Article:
The Structures of Life
Chapter 2: X-ray Crystallography: Art Marries Science
How would you examine the shape of something too small to see in even the most powerful microscope? Scientists trying to visualize the complex arrangement of atoms within molecules have exactly that problem, so they solve it indirectly. By using a large collection of identical molecules—often proteins—along with specialized equipment and computer modeling techniques, scientists are able to calculate what an isolated molecule would look like.
The two most common methods used to investigate molecular structures are X-ray crystallography (also called X-ray diffraction) and nuclear magnetic resonance (NMR) spectroscopy. Researchers using X-ray crystallography grow solid crystals of the molecules they study. Those using NMR study molecules in solution. Each technique has advantages and disadvantages. Together, they provide researchers with a precious glimpse into the structures of life.
More than 85 percent of the protein structures that are known have been determined using X-ray crystallography. In essence, crystallographers aim high-powered X-rays at a tiny crystal containing trillions of identical molecules. The crystal scatters the X-rays onto an electronic detector like a disco ball spraying light across a dance floor. The electronic detector is the same type used to capture images in a digital camera.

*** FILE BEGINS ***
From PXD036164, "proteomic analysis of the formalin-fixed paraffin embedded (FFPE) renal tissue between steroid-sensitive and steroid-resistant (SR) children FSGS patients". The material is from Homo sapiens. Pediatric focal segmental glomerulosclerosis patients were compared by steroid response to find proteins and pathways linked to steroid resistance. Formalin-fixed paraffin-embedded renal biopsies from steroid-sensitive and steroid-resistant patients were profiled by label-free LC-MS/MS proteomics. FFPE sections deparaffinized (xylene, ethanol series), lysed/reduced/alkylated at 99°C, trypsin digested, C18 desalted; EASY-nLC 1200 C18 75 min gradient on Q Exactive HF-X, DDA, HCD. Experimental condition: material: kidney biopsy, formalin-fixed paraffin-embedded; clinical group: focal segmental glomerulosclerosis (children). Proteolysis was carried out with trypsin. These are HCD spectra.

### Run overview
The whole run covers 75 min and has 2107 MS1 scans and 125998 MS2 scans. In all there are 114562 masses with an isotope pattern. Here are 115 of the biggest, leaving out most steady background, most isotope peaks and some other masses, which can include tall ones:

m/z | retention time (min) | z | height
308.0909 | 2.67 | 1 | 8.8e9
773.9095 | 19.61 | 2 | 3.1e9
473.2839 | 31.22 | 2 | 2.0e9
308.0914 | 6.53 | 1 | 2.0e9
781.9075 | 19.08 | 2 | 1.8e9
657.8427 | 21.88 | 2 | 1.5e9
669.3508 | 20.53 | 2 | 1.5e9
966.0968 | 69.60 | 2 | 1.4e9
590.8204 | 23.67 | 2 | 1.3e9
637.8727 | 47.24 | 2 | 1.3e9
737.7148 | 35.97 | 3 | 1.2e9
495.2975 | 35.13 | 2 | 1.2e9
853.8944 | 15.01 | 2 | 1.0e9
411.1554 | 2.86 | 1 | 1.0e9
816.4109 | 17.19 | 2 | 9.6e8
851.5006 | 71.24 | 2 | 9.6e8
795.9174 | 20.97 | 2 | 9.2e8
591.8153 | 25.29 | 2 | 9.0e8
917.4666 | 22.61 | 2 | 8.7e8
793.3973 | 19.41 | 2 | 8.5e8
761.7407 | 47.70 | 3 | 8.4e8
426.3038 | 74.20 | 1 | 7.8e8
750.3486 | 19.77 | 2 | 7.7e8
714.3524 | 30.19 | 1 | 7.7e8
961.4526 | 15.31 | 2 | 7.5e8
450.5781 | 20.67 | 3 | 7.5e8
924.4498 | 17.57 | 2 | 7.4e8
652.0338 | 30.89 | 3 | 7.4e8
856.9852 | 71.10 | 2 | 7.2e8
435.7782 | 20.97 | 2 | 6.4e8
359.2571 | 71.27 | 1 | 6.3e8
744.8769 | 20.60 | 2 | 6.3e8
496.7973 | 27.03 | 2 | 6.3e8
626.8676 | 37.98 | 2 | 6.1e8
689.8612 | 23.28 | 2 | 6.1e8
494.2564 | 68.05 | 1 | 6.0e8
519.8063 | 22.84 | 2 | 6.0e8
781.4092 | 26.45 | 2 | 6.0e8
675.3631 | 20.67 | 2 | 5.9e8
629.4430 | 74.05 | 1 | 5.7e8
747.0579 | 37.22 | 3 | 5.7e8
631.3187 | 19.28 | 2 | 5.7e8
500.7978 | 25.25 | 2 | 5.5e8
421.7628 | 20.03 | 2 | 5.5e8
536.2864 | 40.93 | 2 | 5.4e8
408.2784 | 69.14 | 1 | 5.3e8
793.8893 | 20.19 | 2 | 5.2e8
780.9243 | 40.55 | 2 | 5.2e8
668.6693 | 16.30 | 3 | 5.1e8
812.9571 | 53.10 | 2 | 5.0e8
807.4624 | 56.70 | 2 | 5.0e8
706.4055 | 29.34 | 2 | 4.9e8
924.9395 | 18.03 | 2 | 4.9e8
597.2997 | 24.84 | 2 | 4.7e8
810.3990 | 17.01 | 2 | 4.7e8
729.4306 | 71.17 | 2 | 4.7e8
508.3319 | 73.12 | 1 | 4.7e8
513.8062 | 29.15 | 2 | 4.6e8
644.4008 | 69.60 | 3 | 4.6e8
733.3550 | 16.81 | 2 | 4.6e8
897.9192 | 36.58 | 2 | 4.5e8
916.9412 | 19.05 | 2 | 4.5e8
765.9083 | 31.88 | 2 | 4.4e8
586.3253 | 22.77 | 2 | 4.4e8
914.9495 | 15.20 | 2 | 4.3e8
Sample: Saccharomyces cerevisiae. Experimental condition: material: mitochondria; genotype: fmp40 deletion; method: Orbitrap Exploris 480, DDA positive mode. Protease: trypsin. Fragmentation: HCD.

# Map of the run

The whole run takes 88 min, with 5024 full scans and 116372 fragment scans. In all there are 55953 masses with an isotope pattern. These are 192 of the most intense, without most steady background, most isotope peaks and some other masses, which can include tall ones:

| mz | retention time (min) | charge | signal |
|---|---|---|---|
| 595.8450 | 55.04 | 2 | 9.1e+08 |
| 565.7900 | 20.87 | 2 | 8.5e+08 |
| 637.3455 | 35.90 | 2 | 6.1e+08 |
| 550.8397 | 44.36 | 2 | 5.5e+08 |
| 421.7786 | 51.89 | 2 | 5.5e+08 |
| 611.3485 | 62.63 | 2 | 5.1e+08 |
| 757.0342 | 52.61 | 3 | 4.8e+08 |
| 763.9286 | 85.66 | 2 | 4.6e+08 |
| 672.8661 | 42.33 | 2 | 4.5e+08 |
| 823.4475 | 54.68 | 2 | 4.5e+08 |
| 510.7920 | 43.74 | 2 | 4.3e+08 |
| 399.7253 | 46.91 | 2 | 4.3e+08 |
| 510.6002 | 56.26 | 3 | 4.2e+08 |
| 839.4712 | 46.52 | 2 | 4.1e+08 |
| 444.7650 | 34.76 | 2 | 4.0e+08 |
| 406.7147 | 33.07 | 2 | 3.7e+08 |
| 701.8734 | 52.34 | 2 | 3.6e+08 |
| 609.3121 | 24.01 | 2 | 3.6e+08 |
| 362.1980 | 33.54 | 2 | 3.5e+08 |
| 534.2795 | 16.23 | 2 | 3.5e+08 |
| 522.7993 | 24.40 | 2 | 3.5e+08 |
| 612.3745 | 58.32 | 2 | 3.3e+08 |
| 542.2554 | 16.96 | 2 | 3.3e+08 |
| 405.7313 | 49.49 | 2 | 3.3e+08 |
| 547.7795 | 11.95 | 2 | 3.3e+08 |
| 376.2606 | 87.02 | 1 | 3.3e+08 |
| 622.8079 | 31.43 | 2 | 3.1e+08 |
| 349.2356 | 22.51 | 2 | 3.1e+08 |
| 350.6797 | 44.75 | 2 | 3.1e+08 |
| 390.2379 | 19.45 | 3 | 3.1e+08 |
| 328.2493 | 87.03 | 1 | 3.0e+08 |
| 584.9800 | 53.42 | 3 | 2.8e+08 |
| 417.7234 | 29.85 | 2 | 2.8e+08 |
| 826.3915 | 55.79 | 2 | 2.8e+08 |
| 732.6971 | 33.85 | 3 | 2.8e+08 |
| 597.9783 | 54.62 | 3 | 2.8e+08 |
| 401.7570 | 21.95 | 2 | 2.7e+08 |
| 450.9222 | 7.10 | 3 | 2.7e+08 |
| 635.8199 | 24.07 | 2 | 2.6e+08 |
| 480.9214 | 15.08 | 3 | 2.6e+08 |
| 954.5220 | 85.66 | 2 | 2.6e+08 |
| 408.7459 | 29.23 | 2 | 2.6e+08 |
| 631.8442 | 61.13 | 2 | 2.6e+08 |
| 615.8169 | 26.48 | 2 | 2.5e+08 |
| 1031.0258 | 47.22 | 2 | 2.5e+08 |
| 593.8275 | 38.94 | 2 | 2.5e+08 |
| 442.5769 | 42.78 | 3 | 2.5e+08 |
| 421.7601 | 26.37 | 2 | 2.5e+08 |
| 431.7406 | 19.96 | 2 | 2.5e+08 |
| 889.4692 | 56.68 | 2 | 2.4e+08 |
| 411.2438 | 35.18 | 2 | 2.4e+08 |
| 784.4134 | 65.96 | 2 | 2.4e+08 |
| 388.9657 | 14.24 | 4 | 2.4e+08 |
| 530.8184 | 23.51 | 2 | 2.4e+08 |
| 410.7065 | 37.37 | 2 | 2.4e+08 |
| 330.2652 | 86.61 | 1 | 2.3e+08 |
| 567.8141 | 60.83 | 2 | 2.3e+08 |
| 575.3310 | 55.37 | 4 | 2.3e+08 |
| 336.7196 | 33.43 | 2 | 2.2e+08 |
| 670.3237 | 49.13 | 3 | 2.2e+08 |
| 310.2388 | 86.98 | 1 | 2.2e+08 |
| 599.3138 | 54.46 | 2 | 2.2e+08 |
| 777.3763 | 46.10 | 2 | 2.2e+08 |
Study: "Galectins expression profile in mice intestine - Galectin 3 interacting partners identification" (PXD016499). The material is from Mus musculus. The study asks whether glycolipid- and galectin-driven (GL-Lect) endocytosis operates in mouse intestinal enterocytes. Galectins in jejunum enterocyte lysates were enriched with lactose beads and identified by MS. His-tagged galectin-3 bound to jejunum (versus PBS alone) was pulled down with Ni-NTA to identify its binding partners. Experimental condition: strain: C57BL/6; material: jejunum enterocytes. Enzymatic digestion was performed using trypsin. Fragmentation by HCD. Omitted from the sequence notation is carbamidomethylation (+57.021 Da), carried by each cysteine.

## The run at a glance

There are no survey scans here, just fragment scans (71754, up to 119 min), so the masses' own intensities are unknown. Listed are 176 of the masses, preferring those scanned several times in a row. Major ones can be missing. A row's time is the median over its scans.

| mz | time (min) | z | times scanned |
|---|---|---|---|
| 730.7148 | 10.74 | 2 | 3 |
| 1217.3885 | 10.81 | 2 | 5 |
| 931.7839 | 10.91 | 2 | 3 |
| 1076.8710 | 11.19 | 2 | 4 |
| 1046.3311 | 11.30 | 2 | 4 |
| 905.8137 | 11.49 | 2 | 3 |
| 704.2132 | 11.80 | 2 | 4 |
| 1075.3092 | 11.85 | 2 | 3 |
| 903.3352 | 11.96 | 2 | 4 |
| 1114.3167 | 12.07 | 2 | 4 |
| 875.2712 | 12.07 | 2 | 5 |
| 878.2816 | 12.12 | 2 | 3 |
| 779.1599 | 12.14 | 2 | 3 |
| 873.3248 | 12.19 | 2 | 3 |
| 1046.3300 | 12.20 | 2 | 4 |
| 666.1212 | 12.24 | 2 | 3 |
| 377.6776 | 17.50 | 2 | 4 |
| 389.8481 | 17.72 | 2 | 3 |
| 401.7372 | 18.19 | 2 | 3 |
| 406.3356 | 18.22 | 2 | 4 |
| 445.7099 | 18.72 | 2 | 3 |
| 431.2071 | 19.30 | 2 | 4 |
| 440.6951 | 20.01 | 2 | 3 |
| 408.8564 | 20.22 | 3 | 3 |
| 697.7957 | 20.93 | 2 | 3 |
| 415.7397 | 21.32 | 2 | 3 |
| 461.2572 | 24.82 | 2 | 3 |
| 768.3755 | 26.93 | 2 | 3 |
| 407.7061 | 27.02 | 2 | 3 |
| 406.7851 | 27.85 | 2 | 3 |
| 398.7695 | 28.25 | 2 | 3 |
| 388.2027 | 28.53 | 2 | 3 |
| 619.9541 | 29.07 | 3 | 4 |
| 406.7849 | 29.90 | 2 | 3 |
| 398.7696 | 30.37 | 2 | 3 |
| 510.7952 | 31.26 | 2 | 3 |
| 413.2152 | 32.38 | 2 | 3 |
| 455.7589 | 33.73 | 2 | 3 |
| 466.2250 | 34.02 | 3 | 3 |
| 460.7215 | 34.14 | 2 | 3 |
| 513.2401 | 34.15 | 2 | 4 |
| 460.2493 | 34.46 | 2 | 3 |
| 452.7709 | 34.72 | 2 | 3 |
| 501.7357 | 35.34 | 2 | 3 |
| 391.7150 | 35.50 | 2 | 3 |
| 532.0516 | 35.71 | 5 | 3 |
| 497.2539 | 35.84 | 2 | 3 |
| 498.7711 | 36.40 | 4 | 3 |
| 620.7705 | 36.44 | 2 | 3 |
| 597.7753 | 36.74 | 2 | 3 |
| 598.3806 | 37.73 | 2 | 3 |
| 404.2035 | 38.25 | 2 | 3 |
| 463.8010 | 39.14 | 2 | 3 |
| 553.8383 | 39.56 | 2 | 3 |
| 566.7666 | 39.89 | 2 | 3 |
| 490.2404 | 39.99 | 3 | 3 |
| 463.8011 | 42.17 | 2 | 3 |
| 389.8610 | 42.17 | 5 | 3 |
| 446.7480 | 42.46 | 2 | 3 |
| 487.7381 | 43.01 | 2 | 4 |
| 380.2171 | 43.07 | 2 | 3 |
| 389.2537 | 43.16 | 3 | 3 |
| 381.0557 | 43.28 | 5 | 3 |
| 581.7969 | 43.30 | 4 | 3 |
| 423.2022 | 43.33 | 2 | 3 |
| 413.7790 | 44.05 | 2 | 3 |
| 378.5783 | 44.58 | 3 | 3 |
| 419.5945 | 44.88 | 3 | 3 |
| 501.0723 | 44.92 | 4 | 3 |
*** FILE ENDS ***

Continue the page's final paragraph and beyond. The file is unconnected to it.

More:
After each blast of X-rays, lasting from a few seconds to several hours, the researchers precisely rotate the crystal by entering its desired orientation into the computer that controls the X-ray apparatus. This enables the scientists to capture in three dimensions how the crystal scatters, or diffracts, X-rays.
The intensity of each diffracted ray is fed into a computer, which uses a mathematical equation called a Fourier transform to calculate the position of every atom in the crystallized molecule.